Citronelle, Washington, D.C. (2001)
“I was finishing school for political science and had just kind of realized I hadn’t done well enough to get the jobs I really wanted. I didn’t want to muddle around at the bottom of the industry, so I started thinking about culinary school. One night [my wife, my parents and I] went to Michel Richard’s Citronelle in D.C. It was in the Ritz-Carlton in Georgetown, and the restaurant had this beautiful glass-front kitchen. It was the first time I had seen four guys plating one plate of food. And I remember thinking, ‘Look how calm everything is.’ The kitchens I had worked in were like a mad rush, and here’s this place and nobody’s breaking a sweat.

“One of the things that really stuck out to me was that there was a sense of humor in the food. They had the toques, the pressed chef jackets, tweezers, all that … but at the same time they didn’t take themselves too seriously. I remember getting a plate that looked like a sunny side up egg with bacon and toast. I think the toast was marzipan, the bacon was something, the egg was set panna cotta for the whites and a mango for the middle. Now, that dish is the Food Network version of molecular gastronomy, like, ‘You can do this at home in six easy steps!’ But in 2001, it was eye-opening. Here you are at this French institution, and you expect this delicate little financier, and then here comes this cafeteria tray. There was the sense that Michel Richard was having fun with you at the end of your meal.

“This was before Moto and Alinea. Throughout the course of the night, I was just totally blown away that food could be something that I never knew about. It was perfectly seasoned small bites of food, tons of textures – that was Michel Richard’s big thing. Every dish had some crunchy element, some kind of creative textural contrast. It was absolutely my first exposure to any of that, and I think that’s what made me so interested in Moto. At this point in my life, [molecular gastronomy] is something I’ve grown out of – now I just want a perfectly cooked piece of meat with one sauce. But I felt like at that time it was cool to research and delve into what food could be – texturally and flavor-wise. I’ve had a lot of pretty transcendent meals, but that stands alone.”

 

Illustration by Vidhya Nagarajan

Editors’ Note: The print issue of this story incorrectly stated that the new Half & Half location would be in Kirkwood. This piece has been updated with the correct location. 

What I Do: Tyler Davis at Element

Monday, May 1st, 2017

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Tyler Davis is a details man. From crafting beautiful desserts as executive pastry chef at Element, to designing unique menus for weekly Purveyor’s Table pop-up dinners at Brennan’s, to single-handedly managing his online dessert business, Alchemy Artisan Bakery, Davis aims his self-proclaimed Type A tendencies at confections as visually stunning as they are delicious. Here, the busy sweet tooth shared about finding his passion and making it happen.

“Mom’s the strongest person I know. I didn’t have a father figure growing up – Mom was my mom and my dad. I fell into cooking because she couldn’t always be around to cook. When I was 9 or 10 I was like, ‘I don’t want to eat ramen noodles.’ I called her up and said, ‘How do you fry chicken?’ She was like, ‘Don’t burn down the house.’ She taught me over the phone and I made it.”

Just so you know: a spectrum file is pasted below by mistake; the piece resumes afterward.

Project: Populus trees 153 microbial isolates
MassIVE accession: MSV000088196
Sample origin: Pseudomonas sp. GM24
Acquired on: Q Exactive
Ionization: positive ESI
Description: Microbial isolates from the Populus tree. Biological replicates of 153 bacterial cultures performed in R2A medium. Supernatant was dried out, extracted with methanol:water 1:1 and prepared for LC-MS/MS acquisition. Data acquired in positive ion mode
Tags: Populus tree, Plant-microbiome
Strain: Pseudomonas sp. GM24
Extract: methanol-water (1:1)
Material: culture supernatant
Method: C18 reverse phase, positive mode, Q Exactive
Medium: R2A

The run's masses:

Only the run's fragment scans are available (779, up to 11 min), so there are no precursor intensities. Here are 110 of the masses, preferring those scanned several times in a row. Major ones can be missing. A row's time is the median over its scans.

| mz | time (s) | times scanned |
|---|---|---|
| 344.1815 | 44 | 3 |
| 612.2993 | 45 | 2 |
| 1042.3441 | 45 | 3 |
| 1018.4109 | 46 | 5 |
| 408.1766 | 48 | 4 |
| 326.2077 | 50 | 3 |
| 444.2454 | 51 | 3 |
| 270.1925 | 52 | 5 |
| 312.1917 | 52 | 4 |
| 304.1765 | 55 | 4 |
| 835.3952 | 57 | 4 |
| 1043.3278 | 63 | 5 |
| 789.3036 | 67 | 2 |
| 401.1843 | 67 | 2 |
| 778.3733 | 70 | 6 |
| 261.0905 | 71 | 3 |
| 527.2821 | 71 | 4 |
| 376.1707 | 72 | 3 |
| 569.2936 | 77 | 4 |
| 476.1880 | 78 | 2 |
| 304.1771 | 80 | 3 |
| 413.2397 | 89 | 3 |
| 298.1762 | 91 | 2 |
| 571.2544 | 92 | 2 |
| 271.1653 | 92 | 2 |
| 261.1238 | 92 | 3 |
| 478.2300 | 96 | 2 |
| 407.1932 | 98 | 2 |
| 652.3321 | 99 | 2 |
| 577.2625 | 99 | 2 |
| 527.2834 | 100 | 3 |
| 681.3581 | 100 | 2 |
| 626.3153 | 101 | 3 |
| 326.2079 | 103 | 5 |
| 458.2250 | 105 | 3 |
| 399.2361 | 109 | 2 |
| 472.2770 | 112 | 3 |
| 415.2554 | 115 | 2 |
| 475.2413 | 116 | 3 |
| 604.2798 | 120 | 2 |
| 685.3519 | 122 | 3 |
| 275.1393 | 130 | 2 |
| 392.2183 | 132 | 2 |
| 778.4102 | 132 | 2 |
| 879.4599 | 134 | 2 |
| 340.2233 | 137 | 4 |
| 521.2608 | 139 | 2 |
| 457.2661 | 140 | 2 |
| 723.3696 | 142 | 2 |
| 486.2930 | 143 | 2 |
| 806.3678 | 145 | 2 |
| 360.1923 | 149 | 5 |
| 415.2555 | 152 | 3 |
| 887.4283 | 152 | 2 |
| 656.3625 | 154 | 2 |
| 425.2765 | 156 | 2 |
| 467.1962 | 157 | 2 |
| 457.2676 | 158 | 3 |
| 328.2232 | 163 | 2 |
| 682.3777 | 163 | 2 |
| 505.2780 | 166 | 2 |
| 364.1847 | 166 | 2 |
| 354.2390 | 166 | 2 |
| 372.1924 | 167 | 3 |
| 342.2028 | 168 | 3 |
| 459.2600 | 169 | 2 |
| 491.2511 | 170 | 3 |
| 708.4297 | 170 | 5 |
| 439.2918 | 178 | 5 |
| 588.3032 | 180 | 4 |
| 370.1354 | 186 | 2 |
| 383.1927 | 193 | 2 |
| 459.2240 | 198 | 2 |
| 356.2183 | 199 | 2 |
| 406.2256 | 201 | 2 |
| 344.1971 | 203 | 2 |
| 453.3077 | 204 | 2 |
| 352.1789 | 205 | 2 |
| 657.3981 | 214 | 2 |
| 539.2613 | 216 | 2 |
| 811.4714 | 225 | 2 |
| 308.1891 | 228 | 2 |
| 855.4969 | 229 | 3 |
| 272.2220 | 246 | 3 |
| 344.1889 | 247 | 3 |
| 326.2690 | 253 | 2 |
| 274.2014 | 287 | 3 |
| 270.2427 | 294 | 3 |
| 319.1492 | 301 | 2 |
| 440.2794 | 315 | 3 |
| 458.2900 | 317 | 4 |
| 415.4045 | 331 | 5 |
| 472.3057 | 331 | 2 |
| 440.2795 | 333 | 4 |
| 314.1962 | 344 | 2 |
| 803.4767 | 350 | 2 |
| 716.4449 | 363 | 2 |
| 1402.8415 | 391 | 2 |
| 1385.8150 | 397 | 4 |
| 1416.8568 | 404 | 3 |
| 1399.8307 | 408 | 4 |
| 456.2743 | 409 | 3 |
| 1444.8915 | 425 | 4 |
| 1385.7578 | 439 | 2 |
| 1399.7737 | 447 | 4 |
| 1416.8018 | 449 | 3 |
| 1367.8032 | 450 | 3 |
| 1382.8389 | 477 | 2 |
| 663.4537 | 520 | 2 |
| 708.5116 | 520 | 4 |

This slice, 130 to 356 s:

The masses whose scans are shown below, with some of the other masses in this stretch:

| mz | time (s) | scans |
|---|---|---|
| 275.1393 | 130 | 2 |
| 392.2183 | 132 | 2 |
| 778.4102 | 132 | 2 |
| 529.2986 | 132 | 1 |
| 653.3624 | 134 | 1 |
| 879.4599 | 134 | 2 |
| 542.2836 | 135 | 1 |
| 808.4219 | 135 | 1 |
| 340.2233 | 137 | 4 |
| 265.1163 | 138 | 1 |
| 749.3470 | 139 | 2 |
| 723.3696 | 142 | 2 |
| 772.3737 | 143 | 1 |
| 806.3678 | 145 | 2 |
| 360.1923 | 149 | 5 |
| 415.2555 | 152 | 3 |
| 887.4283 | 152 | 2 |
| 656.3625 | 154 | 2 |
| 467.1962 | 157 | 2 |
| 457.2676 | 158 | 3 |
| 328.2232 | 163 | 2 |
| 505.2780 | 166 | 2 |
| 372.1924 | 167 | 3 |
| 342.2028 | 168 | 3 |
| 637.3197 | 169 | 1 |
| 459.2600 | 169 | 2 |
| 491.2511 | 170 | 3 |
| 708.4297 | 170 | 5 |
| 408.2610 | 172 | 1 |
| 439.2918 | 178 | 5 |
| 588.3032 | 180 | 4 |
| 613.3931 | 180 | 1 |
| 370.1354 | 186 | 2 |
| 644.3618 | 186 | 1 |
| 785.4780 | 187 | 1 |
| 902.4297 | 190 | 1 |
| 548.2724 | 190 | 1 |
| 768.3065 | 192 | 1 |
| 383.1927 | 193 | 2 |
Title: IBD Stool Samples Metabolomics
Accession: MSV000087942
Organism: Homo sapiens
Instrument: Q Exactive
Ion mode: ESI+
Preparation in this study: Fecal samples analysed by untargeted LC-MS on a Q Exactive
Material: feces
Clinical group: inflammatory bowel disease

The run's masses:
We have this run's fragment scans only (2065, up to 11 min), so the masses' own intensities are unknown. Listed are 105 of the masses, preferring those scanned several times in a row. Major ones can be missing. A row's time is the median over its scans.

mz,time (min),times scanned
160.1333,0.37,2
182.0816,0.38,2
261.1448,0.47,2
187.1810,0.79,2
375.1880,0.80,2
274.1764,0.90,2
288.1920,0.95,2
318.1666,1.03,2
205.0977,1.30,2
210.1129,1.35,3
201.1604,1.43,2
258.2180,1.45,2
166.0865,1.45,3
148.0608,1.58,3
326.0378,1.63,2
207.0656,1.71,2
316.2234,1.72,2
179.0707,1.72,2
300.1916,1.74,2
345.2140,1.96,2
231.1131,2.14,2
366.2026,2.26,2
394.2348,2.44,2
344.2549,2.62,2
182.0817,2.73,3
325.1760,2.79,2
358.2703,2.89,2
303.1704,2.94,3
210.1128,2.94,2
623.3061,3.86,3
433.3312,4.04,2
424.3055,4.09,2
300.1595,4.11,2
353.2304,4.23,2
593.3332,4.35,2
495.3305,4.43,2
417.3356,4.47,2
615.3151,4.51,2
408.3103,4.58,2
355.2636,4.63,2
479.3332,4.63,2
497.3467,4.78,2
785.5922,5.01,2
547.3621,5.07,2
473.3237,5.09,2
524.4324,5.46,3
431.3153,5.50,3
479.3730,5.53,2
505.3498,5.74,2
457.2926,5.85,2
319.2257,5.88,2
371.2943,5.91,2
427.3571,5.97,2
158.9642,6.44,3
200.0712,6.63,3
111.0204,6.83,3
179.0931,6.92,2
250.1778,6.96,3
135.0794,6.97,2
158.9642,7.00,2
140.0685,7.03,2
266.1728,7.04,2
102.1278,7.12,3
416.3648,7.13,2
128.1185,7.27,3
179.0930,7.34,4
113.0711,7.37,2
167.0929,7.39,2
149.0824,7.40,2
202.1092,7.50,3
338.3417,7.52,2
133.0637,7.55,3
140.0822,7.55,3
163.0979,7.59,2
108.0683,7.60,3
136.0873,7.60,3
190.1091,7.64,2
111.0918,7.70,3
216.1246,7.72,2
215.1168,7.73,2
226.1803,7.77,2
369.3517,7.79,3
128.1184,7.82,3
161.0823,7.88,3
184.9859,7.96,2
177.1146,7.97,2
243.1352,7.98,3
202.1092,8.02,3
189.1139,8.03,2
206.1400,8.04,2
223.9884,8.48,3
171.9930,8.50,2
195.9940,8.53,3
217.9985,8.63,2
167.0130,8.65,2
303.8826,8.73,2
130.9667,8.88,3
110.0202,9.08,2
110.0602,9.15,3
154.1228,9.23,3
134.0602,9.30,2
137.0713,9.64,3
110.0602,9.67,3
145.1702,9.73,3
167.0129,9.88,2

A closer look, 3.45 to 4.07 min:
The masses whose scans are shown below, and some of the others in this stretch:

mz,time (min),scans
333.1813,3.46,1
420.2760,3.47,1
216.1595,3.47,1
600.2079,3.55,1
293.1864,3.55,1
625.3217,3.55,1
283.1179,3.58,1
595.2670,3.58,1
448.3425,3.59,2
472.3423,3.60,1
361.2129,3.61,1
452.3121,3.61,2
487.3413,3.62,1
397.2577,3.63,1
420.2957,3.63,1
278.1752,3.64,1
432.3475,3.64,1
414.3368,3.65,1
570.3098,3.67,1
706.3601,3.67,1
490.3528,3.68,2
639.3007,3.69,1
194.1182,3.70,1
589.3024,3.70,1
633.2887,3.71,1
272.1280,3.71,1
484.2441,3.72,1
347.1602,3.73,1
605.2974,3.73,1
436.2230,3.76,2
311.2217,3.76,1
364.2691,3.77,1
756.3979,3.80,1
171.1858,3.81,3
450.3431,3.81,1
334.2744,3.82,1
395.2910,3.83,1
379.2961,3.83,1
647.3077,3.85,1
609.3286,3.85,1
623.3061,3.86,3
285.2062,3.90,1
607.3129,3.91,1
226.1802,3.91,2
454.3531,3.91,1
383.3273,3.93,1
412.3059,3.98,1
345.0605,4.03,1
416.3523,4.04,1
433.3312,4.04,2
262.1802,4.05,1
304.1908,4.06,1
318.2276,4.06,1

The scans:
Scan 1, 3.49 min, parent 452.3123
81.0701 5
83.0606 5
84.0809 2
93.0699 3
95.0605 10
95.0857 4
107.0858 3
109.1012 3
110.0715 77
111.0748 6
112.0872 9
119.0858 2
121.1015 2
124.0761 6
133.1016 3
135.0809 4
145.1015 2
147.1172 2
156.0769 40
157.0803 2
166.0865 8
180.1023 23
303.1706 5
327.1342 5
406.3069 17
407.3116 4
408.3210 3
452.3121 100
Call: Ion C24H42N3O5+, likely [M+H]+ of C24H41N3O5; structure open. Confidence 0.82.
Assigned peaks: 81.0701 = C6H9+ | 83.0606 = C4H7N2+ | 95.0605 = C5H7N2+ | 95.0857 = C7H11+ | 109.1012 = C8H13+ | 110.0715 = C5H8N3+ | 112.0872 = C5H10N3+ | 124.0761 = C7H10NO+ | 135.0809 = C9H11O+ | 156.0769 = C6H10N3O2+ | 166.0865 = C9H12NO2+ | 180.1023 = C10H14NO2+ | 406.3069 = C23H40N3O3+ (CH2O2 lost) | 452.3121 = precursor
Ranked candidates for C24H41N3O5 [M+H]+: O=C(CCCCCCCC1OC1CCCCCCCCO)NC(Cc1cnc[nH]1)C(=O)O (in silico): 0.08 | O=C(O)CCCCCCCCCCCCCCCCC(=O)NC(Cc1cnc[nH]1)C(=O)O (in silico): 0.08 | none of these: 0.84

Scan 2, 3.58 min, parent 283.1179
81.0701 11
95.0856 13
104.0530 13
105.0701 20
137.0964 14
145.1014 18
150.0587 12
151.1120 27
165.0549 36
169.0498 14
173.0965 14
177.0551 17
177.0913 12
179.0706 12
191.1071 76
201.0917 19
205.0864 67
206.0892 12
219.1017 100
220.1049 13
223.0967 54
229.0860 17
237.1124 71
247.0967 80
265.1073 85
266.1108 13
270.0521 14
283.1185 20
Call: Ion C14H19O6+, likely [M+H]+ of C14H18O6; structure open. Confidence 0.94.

“She never bought us presents, but she would always ask what we wanted for our birthday meal and for me, that is the biggest way to show your love.”

“I went to school for cello. I wanted to be a classical musician. I love music, but when you start looking at grad school, auditions, and then you start to see the ratio of classical musicians that have jobs versus those that don’t have jobs and how difficult it is in that industry, I knew deep down inside I wasn’t passionate enough about that to take it to the next level.”

“My mind is always going. I like to start with an original thing and then mix and match it. We’ll have desserts on the spring menu like a cool version of an ice cream sandwich. It has taro ice cream with a matcha dacquoise and black sesame powder. It’s not your typical ice cream sandwich.”

“I started to cook on the side for a few friends to make a little extra money in college. … During that time, it was all experimentation, so anytime I would cook for my friends I was like, ‘Hey, I just saw this on Food Network – I want to try it.’ It definitely sparked a fire. That was the time when all the really cool shows came out, like ‘Top Chef.’ I had never seen anything like that – if I’m in college, I’m not going to spend $60 to $70 going out to eat, but when you see stuff on ‘Top Chef’ you’re like, ‘What is that! This is amazing.’ I became a sponge. Anything that had to do with cooking, I was about it. I watched ‘Yan Can Cook.’ I watched anything with Julia Child, Jacques Pépin, Anthony Bourdain, ‘Top Chef’ – Bravo! You couldn’t take me away from Bravo.”

“Alinea was overwhelming. All the courses were phenomenal, but the dessert course stood out – it was a chocolate dish. It had chocolate soil, chocolate rocks, chocolate creme brulee that was a liquid before and they poured it in a ring mold, took [it] off and it was already set and I was like, ‘I don’t even know what’s happening right now!’”

“You can’t be afraid to fail, because it’s going to happen. It’s definitely going to happen. One time I tried to bake – oh my God, it was horrible – this really, really cool pie crust. I wanted it to be cookie crust. I don’t know what I was thinking. … I ended up using baking soda instead of baking powder, and it completely went everywhere and flooded out the oven. But you can’t be afraid to try new things.”